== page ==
To Newton


Étienne-Louis Boullée



Cenotaph for Newton

Cenotaph for Newton

Sublime mind! Prodigious and profound genius! Divine being! Newton! Deign to accept the homage of my feeble talents! Ah! If l dare to make it public, it is because I am per­suaded that I have surpassed myself in the project which I shall discuss.

O Newton! With the range of your intelligence and the sublime nature of your Genius, you have defined the shape of the earth; I have conceived the idea of enveloping you with your discovery. That is as it were to envelop you in your own self. How can I find outside you anything worthy of you? It was these ideas that made me want to make the sepulchre in the shape of the earth. In imitation of the an­cients and to pay homage to you I have surrounded it with flowers and cypress trees.

The conception of the interior of this tomb is in the same spirit. By using your divine system, Newton, to create the sepulchral lamp that lights thy tomb, it seems that I have made myself sublime. It is only decoration I felt I should use. I would have felt I was committing sacrilege if I had used any other decoration for this monument.

When I had completed this project, I must confess that I experienced a certain dissatisfaction that made me want to include inside the tomb ideas that I thought it would be im­possible to include, because I could scarcely glimpse how it could be possible. We shall see what study and the perseverance of a man who loves his profession can do.

I turned over in my imagination all the magnificence of nature. I groaned at not being able to reproduce it. I wanted to give Newton that immortal resting place, the Heavens.

If you have the drawing in front of you, you will see what could have been considered impossible. You will see a monument in which the onlooker finds himself as if by magic floating in the air, borne in the wake of images in the immensity of space. Since the effect of this extraordinary image can be imperfectly represented by the drawing which can give only a notion of shape, I will attempt to supplement it with the following description.

The form of the interior of this monument is, as you can see, that of a vast sphere. The centre of gravity is reached by an opening in the base on which the Tomb is placed. The un­ique advantage of this form is that from whichever side we look at it (as in nature) we see only a continuous surface which has neither beginning nor end and the more we look at it, the larger it appears. This form has never been utilized and it is the only one appropriate to this monument, for its curve ensures that the onlooker cannot approach what he is looking at; he is forced as if by one hundred different circumstances outside his control, to remain in the place assigned to him and which, since it occupies the centre, keeps him at a sufficient distance to contribute to the illu­sion. He delights in it, without being able to destroy the effect by wanting to come too close in order to satisfy his empty curiosity. He stands alone and his eyes can behold nothing but the immensity of the sky. The tomb is the only material object.

The lighting of this monument, which should resemble that on a clear night, is provided by the planets and the stars that decorate the vault of the sky. The arrangement of the planets corresponds to nature. These planets are in the shape of and resemble funnel-like openings which transpierce the vaulting and once inside assume their form. The daylight outside filters through these apertures into the gloom of the interior and outlines all the objects in the vault with bright, sparkling light. This form of lighting the monu­ment is a perfect reproduction and the effect of the stars could not be more brilliant.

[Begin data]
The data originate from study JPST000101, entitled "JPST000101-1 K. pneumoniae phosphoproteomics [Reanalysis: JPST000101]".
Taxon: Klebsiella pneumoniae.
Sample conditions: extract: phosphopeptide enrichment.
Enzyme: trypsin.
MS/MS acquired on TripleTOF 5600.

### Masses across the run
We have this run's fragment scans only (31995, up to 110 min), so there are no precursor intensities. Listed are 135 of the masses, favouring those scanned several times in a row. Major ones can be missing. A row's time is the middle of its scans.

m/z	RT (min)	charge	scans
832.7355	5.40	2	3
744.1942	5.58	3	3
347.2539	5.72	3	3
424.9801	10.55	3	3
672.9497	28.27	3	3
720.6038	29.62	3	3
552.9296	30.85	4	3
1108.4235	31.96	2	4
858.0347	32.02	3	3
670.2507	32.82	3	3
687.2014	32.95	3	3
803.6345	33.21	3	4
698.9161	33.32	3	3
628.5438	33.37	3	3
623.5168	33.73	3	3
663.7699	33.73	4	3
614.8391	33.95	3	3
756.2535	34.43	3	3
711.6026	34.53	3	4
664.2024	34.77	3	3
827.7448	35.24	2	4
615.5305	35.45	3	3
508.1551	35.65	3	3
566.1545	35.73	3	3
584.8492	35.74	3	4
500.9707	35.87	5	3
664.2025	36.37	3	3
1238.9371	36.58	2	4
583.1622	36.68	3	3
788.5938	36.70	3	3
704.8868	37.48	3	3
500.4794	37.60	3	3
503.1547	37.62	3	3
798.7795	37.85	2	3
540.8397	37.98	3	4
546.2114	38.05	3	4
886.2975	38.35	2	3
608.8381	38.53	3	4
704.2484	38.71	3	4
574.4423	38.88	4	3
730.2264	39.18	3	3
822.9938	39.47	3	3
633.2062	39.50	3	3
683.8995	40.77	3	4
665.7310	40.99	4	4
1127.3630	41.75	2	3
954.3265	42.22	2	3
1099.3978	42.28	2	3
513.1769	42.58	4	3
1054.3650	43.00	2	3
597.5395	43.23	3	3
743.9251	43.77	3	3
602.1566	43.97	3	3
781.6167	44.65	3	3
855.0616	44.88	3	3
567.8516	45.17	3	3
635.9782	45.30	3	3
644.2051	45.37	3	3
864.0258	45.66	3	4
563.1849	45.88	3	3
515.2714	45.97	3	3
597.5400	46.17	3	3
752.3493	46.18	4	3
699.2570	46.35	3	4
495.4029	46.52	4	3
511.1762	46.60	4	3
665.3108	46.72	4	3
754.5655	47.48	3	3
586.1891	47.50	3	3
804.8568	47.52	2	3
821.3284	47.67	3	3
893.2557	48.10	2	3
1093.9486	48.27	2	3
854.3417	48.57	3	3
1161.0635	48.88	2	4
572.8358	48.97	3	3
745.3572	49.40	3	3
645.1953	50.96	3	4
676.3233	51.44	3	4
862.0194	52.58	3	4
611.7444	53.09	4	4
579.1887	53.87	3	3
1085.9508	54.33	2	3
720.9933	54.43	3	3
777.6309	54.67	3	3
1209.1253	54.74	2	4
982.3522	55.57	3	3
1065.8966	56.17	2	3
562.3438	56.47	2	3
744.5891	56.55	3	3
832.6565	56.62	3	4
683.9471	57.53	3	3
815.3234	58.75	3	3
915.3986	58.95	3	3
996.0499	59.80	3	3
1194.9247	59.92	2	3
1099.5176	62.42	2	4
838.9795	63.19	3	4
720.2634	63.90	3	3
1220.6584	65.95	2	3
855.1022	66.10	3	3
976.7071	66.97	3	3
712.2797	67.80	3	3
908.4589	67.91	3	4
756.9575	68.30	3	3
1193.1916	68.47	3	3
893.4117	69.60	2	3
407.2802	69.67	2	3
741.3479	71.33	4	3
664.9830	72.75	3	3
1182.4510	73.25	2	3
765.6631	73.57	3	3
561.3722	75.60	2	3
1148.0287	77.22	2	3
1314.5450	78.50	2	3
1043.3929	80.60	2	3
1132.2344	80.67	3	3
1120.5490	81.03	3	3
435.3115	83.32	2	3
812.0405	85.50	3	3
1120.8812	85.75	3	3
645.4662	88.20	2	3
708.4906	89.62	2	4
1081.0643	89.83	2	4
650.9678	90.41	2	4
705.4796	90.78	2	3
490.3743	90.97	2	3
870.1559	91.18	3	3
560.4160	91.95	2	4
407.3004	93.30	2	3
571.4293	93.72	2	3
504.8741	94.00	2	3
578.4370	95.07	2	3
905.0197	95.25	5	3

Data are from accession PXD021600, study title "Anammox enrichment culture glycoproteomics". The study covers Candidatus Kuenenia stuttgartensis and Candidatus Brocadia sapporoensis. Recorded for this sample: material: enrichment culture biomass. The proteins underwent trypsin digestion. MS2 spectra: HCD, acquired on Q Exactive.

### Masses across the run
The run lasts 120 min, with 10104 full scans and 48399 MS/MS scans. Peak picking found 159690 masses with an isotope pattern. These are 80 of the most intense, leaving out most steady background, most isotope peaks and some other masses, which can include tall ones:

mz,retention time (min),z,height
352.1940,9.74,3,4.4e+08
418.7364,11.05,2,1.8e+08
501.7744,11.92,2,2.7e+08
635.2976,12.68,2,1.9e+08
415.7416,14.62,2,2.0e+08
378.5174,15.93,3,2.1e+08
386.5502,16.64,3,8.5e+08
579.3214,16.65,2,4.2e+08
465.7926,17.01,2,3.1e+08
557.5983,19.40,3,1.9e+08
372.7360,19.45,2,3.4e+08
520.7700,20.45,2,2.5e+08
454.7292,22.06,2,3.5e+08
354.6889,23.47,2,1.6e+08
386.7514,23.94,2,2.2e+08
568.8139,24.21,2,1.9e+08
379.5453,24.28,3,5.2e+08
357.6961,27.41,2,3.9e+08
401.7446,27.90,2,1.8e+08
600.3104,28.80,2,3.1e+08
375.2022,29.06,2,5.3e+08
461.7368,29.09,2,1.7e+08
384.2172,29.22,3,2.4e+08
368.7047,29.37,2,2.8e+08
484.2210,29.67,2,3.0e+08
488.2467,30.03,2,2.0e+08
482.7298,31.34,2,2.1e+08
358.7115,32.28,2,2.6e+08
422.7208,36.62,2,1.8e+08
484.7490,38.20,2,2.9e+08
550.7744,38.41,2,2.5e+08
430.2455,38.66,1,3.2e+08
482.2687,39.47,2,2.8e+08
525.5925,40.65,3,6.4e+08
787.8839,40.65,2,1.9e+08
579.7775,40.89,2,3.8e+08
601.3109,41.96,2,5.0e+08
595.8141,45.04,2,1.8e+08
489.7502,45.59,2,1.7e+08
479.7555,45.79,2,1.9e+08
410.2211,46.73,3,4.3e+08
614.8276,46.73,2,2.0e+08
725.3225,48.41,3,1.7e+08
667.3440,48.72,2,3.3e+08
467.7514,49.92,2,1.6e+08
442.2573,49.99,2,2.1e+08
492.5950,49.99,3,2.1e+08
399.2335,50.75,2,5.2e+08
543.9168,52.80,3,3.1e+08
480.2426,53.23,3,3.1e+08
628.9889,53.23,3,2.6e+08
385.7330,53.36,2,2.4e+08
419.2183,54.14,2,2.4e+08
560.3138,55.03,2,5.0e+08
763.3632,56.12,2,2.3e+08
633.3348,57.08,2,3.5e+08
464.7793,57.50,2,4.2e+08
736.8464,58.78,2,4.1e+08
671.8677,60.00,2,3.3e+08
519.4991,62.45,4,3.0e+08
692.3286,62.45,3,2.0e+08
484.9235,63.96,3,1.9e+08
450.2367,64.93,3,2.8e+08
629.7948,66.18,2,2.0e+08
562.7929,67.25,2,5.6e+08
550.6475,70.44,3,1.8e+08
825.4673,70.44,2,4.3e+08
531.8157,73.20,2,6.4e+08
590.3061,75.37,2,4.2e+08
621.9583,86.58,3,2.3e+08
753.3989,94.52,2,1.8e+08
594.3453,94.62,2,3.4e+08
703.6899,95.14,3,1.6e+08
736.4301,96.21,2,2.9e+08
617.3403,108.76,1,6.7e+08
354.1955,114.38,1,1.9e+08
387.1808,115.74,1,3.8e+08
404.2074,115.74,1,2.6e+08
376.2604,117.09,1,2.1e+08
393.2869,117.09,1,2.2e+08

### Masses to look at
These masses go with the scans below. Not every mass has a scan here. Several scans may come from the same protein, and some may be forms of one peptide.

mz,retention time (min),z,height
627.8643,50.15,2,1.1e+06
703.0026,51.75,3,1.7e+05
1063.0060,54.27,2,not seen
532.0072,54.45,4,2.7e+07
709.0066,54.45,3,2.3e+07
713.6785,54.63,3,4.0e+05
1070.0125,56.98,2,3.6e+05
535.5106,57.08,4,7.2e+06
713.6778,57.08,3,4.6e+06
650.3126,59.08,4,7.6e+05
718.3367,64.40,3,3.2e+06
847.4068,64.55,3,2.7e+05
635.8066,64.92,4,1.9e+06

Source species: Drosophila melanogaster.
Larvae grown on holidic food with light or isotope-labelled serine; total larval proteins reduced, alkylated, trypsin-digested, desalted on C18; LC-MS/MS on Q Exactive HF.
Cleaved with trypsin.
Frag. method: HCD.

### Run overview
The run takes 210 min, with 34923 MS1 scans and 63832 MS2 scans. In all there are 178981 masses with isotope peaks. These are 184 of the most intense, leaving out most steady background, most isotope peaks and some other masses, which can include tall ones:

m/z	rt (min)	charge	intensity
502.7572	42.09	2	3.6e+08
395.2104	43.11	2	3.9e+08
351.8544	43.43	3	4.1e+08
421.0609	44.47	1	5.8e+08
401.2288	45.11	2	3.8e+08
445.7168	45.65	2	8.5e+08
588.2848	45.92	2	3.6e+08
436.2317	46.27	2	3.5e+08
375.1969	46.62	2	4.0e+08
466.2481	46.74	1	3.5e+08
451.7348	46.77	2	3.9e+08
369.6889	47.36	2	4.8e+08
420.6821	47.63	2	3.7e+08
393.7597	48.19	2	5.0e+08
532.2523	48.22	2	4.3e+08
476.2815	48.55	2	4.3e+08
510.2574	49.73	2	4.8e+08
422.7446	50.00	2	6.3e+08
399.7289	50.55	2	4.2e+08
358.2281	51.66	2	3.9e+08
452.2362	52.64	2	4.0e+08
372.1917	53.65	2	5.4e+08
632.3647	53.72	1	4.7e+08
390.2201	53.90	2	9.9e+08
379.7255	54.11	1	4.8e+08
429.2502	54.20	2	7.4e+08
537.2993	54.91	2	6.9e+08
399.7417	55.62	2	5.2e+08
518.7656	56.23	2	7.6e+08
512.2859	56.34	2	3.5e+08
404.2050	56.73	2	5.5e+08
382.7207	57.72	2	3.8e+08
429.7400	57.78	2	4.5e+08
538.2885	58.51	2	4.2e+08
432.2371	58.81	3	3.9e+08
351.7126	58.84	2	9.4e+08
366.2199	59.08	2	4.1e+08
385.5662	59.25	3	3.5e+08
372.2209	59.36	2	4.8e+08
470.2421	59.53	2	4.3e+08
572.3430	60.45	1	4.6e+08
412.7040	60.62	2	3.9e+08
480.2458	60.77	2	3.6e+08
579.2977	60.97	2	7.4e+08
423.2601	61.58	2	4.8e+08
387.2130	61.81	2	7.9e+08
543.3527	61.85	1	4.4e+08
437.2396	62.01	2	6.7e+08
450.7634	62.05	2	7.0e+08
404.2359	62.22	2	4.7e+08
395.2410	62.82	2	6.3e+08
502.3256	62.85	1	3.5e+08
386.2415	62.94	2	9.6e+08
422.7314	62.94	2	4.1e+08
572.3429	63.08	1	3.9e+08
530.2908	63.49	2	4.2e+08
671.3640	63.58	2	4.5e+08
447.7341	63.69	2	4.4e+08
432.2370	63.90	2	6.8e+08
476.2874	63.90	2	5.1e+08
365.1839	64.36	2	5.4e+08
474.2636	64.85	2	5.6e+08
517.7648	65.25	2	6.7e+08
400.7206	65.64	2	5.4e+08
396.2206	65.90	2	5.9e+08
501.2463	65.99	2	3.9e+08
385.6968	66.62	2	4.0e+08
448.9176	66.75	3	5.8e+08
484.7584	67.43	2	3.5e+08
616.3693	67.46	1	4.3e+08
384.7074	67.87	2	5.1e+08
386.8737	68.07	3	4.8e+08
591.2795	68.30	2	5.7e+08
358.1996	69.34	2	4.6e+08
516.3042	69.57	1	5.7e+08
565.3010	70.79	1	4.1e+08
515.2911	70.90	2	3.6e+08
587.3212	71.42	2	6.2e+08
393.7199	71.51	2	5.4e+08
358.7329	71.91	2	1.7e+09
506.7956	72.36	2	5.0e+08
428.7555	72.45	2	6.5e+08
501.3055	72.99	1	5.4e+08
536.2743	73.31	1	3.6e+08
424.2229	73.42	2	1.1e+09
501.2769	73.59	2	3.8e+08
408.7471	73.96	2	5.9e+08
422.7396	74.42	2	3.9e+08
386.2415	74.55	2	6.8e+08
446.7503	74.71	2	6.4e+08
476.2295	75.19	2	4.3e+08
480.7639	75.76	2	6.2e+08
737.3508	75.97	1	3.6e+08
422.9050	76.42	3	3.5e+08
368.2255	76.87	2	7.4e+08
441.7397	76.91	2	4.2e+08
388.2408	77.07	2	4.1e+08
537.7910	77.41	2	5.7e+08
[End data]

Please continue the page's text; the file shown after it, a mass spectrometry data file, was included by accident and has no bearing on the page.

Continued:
It is easy to imagine the natural effect that would result from the possibility of increasing or decreasing the daylight inside the monument according to the number of stars. It is also easy to imagine how the sombre light that would prevail in this place would favour the illusion.

The effect of this magnificent composition is, as we can see, produced by nature. One could not arrive at the same result with the usual techniques of art. It would be impossi­ble to depict in a painting the azure of a clear night sky with no cloud, its colour scarcely distinguishable for it lacks any nuance, any graduation, the brilliant light of the stars stan­ding out garishly, brilliantly from its darkened tone.

In order to obtain the natural tone and effect which are possible in this monument it was necessary to have recourse to all the magic of art and to paint with nature, i.e. to put nature to work; and I can say that this discovery belongs to me. Someone will object that he has seen more or less similar things, will give examples of places lit by means of apertures. I know all about that, as we all do. But what was the effect in these places? It is not, in fact, the means which I am con­testing but the result. And if it is assumed that I am not suggesting anything new, which belongs to me alone, then I would observe that apples fell before Newton and I would ask what was the result of it before this divine intelligence ... ? Doubtless I could also add that the palette of a dauber contains the same colours as those used by a gifted artist and isn't the ink that an idiot writes with the same as the ink used by a man of genius, etc., etc., etc.



1784. In: Architecture, Essay on Art. Translated by Sheila de Vallée



TRACT I ON ARCHITECTURE by Sir Christopher Wren
THE LAST SUPPER by Adolfo Natalini